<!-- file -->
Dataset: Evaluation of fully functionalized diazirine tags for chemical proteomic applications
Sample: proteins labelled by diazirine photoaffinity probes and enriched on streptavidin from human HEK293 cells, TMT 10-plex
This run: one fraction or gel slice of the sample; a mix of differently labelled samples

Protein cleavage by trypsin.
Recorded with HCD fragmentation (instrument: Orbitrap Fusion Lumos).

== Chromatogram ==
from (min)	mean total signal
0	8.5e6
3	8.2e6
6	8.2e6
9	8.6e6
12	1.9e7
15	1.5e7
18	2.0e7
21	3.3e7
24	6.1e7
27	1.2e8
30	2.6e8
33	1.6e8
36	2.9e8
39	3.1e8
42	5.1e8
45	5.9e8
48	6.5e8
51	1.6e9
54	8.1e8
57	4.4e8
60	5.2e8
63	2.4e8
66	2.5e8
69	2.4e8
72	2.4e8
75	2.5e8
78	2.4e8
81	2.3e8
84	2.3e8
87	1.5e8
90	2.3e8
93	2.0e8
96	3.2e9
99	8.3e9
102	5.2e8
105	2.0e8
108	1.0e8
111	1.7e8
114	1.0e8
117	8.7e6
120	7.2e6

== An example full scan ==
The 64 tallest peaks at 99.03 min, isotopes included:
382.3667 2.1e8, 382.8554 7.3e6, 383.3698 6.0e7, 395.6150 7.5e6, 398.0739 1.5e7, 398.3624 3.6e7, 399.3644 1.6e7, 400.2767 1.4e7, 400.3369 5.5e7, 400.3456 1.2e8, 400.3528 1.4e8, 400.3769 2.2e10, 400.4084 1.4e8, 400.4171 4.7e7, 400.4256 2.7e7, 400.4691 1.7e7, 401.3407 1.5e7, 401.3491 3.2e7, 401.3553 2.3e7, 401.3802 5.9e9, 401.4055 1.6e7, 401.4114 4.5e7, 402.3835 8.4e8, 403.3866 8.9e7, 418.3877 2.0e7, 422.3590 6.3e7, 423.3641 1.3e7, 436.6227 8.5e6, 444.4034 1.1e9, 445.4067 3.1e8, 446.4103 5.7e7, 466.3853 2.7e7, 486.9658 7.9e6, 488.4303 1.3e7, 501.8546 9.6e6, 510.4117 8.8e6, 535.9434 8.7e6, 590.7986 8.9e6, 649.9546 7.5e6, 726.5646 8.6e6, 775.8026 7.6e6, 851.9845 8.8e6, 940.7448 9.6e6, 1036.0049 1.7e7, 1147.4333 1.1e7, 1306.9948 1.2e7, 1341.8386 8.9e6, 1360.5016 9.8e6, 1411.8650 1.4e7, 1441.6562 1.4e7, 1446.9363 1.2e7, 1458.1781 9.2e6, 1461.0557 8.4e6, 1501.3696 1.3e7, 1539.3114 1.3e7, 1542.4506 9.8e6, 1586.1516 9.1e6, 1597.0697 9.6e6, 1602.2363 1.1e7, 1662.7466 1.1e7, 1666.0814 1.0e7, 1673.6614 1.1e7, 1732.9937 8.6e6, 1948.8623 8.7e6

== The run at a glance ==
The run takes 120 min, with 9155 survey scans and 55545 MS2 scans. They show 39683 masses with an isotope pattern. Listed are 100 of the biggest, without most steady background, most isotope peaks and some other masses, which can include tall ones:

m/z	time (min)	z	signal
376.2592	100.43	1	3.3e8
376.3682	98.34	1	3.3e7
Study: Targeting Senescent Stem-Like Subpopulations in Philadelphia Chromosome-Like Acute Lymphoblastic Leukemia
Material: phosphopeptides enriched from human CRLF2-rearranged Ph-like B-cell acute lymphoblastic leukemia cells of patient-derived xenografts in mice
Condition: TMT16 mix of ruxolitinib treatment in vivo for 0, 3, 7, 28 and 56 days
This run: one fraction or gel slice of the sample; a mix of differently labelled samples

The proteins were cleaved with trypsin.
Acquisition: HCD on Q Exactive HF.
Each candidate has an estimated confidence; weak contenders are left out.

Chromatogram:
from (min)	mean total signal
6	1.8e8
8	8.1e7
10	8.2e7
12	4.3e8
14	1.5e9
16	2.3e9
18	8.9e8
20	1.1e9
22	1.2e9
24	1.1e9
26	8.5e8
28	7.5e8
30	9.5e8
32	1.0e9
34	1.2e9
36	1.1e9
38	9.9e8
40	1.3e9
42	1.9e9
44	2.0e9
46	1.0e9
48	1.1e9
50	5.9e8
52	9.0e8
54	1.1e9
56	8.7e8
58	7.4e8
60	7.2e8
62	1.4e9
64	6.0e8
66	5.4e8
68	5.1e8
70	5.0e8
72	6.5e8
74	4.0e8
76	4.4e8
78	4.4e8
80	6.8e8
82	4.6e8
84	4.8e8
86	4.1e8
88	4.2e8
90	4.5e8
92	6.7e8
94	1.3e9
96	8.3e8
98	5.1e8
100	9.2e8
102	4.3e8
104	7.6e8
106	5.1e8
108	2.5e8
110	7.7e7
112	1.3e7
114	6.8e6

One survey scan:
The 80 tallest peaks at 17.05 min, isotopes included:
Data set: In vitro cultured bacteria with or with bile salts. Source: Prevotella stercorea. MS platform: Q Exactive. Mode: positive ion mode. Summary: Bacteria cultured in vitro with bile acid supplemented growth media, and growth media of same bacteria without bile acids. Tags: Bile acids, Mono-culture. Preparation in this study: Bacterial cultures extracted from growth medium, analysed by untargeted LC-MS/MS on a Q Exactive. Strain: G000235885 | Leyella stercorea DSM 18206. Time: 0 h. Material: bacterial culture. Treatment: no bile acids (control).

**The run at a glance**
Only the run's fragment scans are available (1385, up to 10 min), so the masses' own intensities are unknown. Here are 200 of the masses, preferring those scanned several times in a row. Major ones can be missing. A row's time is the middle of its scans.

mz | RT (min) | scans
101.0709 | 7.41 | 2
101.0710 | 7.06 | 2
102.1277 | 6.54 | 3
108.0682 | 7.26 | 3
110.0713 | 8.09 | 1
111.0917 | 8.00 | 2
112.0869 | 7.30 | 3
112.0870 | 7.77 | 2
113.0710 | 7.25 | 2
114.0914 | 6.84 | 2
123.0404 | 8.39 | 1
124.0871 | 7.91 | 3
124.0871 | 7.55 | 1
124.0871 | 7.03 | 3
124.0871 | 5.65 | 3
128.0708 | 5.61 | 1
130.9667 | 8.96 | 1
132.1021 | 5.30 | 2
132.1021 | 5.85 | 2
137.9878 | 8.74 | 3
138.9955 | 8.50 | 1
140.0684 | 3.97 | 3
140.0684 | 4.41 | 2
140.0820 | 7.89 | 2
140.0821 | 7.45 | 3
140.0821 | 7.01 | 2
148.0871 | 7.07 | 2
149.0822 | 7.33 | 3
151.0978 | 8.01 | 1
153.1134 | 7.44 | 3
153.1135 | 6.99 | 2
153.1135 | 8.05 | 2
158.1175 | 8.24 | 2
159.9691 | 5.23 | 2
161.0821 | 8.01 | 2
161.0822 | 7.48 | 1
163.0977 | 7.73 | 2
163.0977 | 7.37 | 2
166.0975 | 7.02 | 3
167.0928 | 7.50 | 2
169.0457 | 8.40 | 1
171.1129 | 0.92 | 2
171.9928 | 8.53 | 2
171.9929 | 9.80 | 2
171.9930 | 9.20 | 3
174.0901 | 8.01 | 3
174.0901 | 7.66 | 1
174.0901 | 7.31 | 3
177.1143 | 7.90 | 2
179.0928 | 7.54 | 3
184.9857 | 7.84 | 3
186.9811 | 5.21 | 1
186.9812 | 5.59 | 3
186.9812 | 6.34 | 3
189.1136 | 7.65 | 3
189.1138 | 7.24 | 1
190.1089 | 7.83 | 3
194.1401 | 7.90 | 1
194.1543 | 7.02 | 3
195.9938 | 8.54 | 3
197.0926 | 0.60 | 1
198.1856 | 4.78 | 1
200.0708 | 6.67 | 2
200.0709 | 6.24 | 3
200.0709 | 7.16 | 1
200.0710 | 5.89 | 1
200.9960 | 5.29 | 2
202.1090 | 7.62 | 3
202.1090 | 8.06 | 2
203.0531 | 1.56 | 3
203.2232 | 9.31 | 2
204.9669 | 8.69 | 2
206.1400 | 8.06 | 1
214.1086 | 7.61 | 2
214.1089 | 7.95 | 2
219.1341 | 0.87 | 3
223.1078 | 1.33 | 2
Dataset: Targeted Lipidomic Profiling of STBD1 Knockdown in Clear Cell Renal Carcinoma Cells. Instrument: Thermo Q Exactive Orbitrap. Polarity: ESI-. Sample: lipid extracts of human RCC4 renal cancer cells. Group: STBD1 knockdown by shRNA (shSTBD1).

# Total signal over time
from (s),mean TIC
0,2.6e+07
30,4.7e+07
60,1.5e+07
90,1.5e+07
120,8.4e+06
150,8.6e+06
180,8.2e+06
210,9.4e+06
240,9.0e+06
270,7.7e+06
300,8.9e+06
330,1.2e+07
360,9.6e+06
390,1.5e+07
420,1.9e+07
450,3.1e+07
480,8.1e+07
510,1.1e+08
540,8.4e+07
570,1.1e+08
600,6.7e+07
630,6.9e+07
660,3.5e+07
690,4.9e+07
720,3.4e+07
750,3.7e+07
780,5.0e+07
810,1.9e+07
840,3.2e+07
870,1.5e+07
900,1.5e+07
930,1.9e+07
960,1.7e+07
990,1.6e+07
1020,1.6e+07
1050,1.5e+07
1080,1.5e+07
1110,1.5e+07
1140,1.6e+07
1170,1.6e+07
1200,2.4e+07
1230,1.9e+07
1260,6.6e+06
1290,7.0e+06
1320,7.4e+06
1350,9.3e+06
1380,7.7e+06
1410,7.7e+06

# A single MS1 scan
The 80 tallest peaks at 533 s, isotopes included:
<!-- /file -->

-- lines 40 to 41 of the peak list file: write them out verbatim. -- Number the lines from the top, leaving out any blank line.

96	3.2e9
99	8.3e9